Several COVID-19 vaccines are in late-stage clinical trials. So discussion is turning to who should receive these vaccines first, should they be approved for use. Today, we discuss two options. One is to prioritise children. This article looks at the benefits of vaccinating older people first.
While we wait for further results from phase 3 trials, it’s clear that supply of any potential COVID vaccine would initially be limited.
Local authorities will need to prioritise distribution to specific groups, at least at first. So how might they make these decisions?
The general consensus is people with very high risk of exposure to COVID, such as workers in front line health-care and quarantine facilities, should be first.
Less clear is the question of who should be next. This group could include people with work, demographic or health characteristics that put them at high risk of either exposure or serious disease.
Following a National Cabinet meeting on Friday, the federal government indicated the elderly and vulnerable would be a priority group.
Here’s why prioritising older people to receive the earliest COVID vaccines is a good idea.
First, a bit of background
Vaccines work in several different ways, providing benefits to the individual and the community.
An obvious individual benefit is that vaccines can prevent infection in the person who is vaccinated. But vaccines can also reduce the amount of virus a person makes if they do end up becoming infected. This can reduce severe disease and reduce their likelihood of transmitting the virus to others.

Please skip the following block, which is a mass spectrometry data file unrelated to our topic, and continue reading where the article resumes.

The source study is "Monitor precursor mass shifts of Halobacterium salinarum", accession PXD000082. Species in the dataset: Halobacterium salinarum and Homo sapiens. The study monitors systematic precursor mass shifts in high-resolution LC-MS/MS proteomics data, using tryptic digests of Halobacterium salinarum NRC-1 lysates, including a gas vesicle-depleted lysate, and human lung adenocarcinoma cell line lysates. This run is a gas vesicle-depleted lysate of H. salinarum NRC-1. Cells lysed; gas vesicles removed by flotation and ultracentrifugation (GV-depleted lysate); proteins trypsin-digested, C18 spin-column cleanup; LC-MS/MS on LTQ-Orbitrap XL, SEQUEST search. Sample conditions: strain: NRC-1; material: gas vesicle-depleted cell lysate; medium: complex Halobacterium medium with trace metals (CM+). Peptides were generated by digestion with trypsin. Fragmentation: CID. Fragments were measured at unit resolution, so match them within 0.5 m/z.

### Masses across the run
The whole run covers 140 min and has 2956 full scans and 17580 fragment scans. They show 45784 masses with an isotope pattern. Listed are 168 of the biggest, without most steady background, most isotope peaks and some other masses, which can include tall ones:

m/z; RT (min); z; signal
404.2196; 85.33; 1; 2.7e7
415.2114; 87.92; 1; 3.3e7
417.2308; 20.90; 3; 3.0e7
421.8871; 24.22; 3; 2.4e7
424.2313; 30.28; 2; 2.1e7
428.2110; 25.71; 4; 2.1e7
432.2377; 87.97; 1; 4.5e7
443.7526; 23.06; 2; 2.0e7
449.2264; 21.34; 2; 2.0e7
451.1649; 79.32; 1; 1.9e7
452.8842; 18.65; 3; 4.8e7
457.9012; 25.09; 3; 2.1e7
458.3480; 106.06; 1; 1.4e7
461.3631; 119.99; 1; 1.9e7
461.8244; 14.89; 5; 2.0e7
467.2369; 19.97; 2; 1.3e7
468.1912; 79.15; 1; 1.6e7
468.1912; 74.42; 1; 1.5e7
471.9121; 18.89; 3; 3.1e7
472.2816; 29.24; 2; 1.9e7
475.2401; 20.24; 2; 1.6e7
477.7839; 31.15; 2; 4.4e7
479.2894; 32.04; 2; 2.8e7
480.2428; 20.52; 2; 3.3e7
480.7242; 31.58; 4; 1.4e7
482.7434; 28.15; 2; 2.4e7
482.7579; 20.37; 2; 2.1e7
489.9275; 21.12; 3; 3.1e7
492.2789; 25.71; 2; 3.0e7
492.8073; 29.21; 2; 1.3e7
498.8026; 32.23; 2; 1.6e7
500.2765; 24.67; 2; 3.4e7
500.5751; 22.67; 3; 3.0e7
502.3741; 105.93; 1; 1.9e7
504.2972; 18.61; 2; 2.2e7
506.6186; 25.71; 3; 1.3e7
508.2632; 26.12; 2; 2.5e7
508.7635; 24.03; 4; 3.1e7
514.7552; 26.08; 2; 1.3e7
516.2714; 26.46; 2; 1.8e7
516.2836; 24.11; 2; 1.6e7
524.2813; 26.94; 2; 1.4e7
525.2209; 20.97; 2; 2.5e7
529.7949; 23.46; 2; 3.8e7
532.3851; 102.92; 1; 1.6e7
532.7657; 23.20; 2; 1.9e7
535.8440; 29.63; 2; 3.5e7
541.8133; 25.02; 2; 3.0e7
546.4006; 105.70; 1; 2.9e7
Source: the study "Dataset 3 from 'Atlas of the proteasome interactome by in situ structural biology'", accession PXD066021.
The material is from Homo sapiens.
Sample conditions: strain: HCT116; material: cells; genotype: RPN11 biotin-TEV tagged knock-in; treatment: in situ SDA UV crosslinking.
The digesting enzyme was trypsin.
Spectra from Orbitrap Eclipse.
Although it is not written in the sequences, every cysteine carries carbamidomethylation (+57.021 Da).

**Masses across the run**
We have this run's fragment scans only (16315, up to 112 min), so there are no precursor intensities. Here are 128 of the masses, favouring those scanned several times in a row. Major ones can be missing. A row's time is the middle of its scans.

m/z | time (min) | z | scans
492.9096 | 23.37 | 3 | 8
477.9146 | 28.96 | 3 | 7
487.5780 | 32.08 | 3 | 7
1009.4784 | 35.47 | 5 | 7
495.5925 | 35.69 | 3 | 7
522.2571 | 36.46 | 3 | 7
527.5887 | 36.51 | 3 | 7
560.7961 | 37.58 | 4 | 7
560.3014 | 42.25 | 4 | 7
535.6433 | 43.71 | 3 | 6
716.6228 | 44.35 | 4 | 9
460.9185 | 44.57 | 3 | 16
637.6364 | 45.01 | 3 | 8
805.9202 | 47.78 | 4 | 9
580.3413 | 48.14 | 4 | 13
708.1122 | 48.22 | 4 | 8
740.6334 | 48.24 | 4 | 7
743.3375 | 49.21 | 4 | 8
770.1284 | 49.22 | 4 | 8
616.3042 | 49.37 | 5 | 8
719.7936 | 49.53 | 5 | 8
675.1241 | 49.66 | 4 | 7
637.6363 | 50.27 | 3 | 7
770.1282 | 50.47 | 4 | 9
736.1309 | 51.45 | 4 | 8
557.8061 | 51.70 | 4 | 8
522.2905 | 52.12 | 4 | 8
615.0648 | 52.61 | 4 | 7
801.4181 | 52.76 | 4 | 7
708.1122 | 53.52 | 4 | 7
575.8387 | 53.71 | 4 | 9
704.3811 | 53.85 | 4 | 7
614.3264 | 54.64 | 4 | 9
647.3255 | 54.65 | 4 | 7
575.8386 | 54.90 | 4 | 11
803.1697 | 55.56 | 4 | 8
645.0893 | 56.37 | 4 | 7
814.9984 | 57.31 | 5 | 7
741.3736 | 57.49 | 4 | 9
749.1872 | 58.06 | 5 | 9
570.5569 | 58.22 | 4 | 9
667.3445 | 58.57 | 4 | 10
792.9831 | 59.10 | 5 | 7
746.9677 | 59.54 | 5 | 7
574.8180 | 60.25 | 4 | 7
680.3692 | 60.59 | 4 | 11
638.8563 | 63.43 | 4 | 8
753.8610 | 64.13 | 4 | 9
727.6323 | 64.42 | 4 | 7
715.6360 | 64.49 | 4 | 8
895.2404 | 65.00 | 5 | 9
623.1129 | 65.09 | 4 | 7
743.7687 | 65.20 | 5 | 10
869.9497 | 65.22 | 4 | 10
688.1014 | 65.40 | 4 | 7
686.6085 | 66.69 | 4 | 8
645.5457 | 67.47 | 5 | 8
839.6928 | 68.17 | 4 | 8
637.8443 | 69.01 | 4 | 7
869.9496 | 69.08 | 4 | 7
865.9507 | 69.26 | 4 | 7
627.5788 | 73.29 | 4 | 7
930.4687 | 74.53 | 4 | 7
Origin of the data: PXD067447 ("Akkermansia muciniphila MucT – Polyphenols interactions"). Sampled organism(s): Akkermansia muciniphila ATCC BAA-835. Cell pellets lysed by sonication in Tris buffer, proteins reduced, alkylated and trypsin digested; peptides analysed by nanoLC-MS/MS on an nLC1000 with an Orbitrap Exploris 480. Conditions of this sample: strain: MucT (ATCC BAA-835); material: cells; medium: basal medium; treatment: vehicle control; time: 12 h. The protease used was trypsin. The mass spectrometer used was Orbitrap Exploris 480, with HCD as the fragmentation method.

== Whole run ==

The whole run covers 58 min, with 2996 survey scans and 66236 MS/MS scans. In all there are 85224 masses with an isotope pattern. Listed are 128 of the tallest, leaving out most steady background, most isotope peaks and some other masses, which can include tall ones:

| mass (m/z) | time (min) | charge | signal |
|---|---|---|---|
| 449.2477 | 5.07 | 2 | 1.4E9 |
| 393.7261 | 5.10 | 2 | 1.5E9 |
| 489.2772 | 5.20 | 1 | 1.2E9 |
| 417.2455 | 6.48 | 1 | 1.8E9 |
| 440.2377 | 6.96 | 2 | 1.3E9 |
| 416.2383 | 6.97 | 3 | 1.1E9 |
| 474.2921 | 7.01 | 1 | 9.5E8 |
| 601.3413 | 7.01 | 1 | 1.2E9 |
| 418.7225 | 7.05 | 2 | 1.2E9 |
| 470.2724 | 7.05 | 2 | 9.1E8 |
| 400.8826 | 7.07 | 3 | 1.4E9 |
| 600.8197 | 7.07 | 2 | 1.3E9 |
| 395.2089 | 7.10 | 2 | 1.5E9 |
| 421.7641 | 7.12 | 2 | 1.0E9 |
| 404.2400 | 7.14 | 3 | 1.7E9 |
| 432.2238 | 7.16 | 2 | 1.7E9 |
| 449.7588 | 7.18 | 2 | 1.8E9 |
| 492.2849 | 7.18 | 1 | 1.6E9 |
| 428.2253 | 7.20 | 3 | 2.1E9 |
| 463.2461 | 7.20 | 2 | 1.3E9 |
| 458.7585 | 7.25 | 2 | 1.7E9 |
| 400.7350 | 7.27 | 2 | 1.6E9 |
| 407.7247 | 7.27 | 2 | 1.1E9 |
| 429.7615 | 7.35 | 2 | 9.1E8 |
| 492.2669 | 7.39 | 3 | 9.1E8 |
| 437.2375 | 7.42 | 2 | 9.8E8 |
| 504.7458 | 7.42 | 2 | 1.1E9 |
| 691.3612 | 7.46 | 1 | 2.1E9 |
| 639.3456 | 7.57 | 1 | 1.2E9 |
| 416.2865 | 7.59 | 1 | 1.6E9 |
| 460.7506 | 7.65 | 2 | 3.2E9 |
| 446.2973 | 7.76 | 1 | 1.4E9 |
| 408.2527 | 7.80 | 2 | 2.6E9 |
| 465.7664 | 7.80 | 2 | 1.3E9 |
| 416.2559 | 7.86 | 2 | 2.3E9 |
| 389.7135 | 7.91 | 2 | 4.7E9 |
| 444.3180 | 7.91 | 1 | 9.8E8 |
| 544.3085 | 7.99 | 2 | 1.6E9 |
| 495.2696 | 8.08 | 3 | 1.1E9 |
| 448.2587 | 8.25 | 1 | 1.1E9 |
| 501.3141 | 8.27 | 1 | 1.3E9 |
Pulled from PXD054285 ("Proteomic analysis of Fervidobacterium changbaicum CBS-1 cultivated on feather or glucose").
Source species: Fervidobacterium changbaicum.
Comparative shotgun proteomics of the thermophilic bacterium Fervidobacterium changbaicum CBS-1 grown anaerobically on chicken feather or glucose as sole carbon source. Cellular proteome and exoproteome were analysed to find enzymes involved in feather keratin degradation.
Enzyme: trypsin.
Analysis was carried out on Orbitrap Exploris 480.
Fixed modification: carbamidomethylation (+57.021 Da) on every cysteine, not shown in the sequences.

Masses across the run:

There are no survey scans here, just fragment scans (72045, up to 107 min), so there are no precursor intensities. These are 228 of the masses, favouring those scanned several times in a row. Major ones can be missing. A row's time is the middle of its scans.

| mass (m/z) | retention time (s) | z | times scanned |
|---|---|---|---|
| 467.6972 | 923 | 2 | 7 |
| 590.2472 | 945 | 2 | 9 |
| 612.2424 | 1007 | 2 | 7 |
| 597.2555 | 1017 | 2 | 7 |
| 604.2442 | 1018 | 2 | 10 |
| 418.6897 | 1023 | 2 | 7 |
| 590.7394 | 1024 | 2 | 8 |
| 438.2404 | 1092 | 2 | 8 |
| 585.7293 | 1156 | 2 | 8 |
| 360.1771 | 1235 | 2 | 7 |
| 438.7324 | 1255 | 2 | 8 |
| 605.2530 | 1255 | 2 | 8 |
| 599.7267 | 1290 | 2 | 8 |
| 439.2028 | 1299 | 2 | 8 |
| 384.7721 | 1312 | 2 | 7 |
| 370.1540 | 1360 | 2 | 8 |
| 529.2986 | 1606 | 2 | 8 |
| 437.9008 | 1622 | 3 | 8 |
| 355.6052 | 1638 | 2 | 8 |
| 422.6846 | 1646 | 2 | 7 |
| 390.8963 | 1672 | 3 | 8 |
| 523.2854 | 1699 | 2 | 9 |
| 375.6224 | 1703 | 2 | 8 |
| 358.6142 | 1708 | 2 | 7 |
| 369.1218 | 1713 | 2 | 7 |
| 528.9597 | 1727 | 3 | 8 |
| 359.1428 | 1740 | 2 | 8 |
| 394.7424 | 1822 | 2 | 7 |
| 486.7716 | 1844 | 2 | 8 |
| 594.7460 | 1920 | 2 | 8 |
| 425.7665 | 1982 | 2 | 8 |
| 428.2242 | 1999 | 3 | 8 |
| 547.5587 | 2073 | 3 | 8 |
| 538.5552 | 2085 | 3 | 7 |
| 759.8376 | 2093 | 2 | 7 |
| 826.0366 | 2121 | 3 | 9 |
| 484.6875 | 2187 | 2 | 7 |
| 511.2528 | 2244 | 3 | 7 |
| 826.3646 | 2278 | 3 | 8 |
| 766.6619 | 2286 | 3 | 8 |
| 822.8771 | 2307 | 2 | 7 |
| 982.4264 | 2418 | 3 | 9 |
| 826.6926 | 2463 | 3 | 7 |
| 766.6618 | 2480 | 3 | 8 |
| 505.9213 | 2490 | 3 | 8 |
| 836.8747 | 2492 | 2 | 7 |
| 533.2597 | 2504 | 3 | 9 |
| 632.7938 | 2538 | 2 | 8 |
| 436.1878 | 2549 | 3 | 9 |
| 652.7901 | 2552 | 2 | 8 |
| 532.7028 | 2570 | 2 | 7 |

All this leads to benefits for the community. If vaccine uptake is high enough and transmission is reduced, our collective (or herd) immunity can be used like a fire break. It blocks pathways of virus transmission and protects vulnerable people from infection, even when those people are not vaccinated.
Severe disease due to COVID is a critical health issue, with the potential to put significant stress on health-care systems and resources. But if vaccine supply is limited, do we:
directly reduce severe disease by giving the vaccine to those most at risk, such as older people
indirectly reduce severe disease by vaccinating the people most likely to get sick and transmit the virus, such as certain groups of younger people
use a mix of both strategies?
The question is, how can a limited supply of vaccine have the most impact?
Vaccines and the elderly
As we get older, our immune cells can become more difficult to activate, in response to the natural ageing process or other factors like chronic inflammation. As a result, vaccines often don’t protect older people as well as younger people.
Importantly, a phase 1 study with a BioNTech/Pfizer COVID vaccine candidate showed the size of the immune response was lower in older people, which may suggest reduced protection.
Because of this, the public might think prioritising vaccines for older people is a bad idea. Why give a vaccine to people who it won’t work as well in? But we should explore older people as a priority group for several reasons.